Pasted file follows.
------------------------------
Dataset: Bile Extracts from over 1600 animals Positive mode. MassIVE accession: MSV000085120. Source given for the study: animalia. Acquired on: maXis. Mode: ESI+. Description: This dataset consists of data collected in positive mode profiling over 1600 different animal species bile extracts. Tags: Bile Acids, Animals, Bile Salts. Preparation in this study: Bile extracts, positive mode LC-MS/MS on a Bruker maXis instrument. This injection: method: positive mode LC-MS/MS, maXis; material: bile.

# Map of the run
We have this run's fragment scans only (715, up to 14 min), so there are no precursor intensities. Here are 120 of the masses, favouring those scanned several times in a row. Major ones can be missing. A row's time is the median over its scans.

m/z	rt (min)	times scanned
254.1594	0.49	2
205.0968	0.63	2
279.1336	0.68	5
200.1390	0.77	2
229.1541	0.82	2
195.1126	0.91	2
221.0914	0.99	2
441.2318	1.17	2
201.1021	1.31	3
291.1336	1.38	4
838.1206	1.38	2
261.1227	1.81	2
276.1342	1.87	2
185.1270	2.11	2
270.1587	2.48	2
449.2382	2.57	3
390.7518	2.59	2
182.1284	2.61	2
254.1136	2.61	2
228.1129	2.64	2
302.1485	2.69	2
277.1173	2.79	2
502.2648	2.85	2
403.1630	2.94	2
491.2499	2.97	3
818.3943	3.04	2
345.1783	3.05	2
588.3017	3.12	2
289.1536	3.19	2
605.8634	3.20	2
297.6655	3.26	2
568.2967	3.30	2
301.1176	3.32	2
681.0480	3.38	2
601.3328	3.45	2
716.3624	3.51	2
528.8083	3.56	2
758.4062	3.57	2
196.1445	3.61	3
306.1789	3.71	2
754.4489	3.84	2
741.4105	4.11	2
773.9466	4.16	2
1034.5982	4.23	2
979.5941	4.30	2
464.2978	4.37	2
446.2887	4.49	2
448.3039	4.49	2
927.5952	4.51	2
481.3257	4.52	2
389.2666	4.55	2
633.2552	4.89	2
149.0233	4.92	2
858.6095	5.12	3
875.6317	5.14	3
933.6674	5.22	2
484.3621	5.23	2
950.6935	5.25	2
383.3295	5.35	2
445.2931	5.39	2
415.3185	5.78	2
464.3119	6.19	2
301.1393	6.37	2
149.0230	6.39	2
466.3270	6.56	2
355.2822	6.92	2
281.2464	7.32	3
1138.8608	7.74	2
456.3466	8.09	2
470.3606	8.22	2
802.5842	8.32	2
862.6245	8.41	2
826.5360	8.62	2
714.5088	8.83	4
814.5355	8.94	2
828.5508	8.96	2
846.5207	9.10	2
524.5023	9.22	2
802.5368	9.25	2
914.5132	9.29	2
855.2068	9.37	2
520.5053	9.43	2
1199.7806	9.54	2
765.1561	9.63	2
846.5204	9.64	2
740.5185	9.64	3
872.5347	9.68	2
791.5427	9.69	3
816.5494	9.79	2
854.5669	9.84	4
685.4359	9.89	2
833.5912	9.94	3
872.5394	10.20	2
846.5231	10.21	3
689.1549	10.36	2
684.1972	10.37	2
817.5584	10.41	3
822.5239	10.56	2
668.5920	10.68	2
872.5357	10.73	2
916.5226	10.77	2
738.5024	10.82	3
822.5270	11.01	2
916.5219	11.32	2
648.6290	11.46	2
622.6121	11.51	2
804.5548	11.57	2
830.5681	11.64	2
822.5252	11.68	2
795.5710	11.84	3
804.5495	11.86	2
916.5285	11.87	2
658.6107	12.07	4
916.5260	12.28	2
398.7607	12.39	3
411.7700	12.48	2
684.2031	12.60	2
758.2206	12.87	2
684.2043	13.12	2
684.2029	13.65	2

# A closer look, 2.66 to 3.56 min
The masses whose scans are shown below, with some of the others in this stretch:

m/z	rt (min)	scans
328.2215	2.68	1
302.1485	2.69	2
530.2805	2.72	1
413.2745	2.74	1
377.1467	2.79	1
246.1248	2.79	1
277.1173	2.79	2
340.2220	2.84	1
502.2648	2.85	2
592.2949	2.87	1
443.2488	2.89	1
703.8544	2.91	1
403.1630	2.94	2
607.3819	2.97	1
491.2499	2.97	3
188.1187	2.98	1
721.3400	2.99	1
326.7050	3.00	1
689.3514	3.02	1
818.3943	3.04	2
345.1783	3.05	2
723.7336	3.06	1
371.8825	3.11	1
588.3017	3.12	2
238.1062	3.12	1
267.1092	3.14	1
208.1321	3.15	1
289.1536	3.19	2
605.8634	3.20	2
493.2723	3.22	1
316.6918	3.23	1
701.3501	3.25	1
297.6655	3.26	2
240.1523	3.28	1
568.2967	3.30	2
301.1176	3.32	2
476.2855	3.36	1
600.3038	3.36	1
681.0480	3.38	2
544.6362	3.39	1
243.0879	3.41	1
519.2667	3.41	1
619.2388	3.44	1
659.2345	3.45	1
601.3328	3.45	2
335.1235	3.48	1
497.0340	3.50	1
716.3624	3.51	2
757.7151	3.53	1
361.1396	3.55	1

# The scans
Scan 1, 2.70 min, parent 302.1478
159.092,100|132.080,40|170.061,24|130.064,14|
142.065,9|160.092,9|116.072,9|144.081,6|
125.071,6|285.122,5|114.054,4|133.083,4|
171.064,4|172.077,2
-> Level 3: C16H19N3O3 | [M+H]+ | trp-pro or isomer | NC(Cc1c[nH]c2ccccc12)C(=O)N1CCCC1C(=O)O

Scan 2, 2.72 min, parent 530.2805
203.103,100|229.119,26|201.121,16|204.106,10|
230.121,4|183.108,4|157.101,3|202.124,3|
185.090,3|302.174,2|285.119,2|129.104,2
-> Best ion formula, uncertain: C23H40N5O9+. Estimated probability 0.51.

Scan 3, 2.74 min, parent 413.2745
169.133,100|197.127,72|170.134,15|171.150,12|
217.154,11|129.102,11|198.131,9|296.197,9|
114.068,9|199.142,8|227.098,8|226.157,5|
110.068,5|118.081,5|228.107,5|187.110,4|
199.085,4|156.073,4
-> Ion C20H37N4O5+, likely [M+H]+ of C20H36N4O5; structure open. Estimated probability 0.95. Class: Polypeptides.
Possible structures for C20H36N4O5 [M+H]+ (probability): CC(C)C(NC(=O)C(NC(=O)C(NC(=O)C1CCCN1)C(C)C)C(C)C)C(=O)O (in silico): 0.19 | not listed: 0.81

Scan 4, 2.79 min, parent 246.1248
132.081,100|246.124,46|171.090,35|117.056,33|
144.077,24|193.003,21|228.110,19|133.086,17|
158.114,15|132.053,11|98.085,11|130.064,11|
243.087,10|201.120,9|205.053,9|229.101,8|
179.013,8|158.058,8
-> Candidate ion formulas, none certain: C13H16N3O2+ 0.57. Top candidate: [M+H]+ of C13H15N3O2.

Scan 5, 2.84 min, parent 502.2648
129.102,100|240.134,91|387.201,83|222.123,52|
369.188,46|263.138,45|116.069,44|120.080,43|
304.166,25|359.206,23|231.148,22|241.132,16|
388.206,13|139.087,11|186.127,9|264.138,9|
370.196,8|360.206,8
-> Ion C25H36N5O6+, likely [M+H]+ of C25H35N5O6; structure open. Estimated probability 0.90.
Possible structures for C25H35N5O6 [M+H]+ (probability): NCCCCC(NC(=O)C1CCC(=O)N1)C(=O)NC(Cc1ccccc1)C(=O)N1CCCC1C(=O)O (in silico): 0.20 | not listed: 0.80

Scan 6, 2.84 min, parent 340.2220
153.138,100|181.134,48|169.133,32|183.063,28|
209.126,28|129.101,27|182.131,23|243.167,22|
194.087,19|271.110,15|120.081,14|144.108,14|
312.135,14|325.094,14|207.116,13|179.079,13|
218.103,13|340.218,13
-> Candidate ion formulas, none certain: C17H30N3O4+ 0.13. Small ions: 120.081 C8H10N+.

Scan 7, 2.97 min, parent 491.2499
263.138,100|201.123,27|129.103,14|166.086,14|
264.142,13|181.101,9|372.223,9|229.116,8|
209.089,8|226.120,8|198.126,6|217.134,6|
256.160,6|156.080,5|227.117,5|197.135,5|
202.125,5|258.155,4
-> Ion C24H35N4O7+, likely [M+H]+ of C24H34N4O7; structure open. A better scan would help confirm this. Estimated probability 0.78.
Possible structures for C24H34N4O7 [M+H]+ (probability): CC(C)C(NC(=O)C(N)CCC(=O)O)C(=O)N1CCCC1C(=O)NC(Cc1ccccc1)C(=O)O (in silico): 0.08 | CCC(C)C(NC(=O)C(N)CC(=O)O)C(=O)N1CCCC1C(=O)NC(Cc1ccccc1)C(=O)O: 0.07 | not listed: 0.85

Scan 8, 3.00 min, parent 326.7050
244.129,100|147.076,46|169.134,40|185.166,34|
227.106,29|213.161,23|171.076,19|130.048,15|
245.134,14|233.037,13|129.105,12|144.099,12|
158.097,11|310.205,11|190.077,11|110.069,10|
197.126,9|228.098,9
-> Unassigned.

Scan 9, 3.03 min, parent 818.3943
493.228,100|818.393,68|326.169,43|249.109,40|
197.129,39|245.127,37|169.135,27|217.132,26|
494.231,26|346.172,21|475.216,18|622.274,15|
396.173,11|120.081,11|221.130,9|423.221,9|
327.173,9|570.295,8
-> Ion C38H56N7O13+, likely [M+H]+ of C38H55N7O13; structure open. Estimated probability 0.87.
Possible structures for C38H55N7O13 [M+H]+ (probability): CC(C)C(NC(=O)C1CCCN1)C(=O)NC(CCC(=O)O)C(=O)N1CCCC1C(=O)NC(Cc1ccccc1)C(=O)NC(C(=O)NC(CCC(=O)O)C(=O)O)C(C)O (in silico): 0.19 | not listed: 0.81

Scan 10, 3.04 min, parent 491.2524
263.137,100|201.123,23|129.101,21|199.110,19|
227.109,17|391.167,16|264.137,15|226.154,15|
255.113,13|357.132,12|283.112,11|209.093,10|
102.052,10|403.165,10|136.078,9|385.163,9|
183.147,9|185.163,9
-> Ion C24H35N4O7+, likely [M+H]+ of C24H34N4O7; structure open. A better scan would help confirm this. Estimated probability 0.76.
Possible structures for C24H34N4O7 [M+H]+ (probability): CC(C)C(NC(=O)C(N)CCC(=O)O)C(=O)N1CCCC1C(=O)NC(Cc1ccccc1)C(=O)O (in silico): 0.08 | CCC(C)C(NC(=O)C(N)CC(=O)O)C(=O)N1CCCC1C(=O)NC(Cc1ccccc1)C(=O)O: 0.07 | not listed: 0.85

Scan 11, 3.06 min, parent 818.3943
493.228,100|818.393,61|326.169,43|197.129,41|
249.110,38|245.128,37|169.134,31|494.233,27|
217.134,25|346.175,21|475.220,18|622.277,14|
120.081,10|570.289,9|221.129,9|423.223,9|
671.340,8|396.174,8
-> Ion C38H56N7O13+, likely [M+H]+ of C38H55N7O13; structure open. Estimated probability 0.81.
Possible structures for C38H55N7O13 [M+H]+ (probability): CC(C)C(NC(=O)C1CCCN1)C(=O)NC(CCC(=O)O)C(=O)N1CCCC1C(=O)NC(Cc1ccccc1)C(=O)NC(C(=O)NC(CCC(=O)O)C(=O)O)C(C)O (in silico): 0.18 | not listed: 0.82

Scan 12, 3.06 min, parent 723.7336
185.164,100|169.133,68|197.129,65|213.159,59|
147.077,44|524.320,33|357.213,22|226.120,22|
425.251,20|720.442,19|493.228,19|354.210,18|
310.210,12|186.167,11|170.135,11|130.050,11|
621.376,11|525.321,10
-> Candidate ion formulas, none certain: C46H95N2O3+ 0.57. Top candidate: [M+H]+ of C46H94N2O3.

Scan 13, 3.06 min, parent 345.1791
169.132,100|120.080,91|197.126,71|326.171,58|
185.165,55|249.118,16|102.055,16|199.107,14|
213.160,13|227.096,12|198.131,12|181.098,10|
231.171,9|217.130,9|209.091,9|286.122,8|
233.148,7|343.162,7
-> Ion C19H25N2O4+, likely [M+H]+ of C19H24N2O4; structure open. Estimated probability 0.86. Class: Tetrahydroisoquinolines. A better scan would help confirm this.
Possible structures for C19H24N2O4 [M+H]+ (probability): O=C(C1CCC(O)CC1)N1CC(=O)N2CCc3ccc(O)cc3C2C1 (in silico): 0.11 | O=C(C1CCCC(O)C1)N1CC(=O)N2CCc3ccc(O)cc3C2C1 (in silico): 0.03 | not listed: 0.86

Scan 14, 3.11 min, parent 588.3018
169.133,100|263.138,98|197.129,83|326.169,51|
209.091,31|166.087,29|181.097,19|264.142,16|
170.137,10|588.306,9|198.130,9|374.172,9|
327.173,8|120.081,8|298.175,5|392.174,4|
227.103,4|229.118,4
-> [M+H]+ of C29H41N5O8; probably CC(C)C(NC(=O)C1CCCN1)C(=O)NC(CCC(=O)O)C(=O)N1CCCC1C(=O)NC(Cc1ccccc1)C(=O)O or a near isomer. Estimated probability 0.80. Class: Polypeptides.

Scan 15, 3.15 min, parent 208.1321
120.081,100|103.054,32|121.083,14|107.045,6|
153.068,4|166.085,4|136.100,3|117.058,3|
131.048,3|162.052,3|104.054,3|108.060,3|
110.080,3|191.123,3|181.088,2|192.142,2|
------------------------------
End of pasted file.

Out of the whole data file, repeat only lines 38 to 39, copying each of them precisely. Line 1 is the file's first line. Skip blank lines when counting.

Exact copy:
681.0480	3.38	2
601.3328	3.45	2